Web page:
York University researchers will begin measuring pollution on Earth with instrumentation aboard a Canadian microsatellite, launched on an Indian spacecraft yesterday.
York University’s Argus microspectrometer is riding aboard the University of Toronto’s CanX-2 microsatellite, launched out of Sriharikota, India, at 9:23am local time (11:53pm EST) on the Polar Satellite Launch Vehicle (PSLV) C-9.
"This is the first space instrument with the precision required to identify individual sources of pollution on a global scale," says project leader Ben Quine (left), a professor in York’s Department of Earth & Space Science & Engineering.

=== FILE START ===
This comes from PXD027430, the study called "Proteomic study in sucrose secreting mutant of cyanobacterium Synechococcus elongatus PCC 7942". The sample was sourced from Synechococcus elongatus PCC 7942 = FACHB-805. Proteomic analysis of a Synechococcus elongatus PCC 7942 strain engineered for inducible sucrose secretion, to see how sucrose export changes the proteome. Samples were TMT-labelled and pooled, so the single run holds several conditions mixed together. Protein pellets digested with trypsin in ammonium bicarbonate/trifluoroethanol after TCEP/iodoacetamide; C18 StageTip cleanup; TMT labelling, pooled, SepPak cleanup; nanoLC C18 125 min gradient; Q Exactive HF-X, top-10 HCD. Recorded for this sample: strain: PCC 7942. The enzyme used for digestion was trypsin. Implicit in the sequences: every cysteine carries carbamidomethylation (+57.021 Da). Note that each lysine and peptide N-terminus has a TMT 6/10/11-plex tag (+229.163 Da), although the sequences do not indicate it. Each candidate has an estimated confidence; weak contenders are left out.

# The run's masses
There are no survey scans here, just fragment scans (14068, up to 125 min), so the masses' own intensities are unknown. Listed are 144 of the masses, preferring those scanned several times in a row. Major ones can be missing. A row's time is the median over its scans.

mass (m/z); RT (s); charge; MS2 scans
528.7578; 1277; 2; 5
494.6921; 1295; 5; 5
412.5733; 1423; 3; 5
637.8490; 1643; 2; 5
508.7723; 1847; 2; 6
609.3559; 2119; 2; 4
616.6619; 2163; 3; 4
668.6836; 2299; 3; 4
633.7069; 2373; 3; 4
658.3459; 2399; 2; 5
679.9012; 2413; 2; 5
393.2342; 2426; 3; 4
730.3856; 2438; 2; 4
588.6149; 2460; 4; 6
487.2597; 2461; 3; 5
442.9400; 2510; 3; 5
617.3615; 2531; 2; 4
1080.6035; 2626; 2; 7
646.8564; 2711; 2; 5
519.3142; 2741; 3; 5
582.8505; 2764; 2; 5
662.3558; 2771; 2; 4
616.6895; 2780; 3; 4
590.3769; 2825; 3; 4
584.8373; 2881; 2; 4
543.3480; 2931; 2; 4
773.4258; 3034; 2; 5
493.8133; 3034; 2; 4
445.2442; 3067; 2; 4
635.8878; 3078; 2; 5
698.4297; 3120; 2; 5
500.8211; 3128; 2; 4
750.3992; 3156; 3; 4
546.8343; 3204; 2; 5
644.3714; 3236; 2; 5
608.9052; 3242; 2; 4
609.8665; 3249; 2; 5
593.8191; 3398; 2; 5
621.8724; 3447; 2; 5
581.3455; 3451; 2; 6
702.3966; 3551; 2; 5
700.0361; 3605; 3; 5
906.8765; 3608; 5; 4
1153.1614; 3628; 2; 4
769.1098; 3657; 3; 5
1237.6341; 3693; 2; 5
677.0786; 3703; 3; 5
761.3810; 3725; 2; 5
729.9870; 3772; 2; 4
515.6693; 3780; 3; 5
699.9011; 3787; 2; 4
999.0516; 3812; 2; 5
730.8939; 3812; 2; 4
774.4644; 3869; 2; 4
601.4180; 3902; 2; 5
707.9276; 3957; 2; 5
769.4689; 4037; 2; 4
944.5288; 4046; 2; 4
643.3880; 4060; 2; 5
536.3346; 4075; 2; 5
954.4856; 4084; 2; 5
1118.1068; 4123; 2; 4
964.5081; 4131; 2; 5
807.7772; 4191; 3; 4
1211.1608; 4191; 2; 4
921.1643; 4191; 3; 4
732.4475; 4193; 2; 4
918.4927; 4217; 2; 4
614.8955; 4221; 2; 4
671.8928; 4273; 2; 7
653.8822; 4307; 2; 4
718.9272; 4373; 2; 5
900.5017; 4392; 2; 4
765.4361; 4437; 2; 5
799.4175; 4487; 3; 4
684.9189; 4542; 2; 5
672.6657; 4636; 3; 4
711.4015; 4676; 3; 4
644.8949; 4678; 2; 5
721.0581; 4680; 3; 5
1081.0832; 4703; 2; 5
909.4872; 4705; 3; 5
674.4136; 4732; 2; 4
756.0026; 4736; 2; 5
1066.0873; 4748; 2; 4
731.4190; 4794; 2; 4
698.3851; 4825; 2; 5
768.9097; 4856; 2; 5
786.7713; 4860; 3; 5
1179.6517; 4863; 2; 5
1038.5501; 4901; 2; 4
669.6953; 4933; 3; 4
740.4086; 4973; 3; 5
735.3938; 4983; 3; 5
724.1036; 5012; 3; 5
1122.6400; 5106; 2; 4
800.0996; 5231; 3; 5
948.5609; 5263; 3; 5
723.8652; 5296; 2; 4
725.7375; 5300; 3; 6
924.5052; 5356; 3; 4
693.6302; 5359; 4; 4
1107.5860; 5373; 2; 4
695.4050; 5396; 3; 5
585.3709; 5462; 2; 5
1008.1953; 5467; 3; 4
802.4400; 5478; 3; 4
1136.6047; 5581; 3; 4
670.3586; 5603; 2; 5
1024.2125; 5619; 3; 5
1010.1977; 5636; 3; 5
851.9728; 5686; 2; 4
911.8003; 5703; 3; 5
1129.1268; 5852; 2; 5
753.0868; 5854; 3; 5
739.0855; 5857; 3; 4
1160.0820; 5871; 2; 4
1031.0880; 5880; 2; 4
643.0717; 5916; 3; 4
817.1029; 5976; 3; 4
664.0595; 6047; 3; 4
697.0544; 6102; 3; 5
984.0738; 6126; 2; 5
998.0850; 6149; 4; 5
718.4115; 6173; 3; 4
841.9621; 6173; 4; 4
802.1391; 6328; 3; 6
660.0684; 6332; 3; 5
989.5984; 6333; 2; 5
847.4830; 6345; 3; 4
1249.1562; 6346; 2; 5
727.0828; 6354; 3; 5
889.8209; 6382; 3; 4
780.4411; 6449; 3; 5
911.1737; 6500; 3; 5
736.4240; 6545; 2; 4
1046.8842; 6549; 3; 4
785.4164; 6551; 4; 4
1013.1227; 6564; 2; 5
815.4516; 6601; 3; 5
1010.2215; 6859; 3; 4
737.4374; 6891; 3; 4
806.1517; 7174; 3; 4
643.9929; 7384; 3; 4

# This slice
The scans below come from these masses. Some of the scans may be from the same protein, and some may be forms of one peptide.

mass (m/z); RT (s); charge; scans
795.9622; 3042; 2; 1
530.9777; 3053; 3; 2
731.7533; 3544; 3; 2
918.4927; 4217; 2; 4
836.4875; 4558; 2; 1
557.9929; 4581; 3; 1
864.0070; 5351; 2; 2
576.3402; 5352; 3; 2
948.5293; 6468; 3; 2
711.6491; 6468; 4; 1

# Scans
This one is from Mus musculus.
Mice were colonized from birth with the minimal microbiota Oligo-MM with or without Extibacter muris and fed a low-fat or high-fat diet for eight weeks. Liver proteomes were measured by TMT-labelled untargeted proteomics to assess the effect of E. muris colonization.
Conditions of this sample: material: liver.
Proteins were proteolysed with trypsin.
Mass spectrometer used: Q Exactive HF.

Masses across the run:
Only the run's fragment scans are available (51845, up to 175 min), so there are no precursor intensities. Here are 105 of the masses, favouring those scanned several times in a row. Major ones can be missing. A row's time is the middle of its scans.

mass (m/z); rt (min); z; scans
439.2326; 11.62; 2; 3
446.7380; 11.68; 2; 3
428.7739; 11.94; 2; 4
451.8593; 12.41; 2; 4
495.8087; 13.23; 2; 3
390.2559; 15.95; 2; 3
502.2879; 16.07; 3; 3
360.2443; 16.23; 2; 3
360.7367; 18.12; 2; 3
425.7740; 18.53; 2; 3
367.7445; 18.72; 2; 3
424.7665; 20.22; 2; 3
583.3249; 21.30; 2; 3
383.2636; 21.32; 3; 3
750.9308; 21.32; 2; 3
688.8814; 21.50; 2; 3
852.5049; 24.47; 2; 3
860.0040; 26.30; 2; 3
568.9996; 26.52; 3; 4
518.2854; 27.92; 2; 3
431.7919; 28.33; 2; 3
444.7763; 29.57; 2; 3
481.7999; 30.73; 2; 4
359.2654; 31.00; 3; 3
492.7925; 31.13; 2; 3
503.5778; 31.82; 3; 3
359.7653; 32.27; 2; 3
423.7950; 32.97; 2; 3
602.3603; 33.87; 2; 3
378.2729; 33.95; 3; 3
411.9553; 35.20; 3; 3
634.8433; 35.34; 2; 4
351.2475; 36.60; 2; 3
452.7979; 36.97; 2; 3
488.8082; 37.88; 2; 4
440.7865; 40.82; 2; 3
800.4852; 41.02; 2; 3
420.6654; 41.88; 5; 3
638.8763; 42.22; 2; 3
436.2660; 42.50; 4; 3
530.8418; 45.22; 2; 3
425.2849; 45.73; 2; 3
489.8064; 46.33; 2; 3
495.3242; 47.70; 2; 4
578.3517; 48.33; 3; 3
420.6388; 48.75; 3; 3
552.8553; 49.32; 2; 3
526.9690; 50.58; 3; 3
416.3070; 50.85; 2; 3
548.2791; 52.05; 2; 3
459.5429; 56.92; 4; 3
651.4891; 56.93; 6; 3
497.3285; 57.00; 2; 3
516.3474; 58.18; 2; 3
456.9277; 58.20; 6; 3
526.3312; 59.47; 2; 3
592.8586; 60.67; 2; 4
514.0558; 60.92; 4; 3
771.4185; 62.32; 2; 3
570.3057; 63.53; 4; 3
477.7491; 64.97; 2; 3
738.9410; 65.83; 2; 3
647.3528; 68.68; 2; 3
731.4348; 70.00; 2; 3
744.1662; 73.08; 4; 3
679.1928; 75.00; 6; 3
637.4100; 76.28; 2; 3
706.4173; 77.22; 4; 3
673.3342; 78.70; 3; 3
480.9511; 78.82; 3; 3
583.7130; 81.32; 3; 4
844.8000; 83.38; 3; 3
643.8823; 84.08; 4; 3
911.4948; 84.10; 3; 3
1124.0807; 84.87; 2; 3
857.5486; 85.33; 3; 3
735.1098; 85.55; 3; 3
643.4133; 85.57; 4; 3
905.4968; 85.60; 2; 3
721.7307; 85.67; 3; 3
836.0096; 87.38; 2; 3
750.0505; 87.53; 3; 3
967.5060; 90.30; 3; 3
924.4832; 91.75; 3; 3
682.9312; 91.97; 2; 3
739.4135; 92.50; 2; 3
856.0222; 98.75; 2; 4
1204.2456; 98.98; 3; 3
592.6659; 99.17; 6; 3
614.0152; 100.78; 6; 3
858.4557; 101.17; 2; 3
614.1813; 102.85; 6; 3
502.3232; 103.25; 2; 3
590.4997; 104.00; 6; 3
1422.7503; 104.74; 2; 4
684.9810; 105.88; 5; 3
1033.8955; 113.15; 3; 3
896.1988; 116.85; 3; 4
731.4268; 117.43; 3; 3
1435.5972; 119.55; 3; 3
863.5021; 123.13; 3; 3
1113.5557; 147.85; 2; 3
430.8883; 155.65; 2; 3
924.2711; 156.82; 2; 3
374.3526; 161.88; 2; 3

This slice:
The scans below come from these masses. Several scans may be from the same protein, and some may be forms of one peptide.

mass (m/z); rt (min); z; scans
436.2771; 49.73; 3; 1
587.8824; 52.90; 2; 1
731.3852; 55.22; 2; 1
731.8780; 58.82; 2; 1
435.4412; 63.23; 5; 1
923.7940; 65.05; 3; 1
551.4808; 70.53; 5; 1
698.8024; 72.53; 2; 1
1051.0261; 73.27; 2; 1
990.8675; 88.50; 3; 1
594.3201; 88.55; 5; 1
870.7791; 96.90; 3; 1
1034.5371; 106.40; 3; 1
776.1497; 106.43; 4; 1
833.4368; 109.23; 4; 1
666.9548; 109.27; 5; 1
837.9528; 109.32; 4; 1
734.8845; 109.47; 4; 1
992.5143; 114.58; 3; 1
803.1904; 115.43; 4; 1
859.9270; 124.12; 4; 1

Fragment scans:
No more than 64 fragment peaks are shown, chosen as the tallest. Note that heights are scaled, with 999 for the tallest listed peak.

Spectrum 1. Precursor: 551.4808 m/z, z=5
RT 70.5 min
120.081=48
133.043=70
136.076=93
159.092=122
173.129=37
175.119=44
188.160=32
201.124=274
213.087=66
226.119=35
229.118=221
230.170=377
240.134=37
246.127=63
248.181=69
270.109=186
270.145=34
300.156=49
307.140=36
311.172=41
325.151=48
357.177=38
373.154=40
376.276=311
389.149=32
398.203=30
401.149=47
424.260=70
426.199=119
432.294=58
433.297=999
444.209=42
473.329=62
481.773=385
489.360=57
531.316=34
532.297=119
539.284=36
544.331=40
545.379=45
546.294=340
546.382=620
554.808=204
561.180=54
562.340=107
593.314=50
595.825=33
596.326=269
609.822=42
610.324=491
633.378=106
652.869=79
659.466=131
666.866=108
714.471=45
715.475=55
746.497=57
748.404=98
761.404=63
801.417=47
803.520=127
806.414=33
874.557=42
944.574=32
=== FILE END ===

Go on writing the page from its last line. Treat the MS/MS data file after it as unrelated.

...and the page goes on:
The Argus device, which is small enough to fit in the palm of an adult’s hand, can identify sources of pollution up to a range of one kilometre from its source by measuring carbon dioxide in the Earth’s atmosphere. Its satellite host is equally diminutive, at roughly the size of a carton of milk. This micro-technology paves the way for a new era of sustainable space instrumentation, says Quine.
"We’re moving away from clunky machines that cost millions upon millions of dollars to equipment that’s smaller, costs less, and is more efficient," he says.
Quine believes Argus’ mandate is essential. "We need this kind of hard data to support Kyoto and other climate change initiatives," says Quine.
Researchers will receive data from the experiment as early as next week.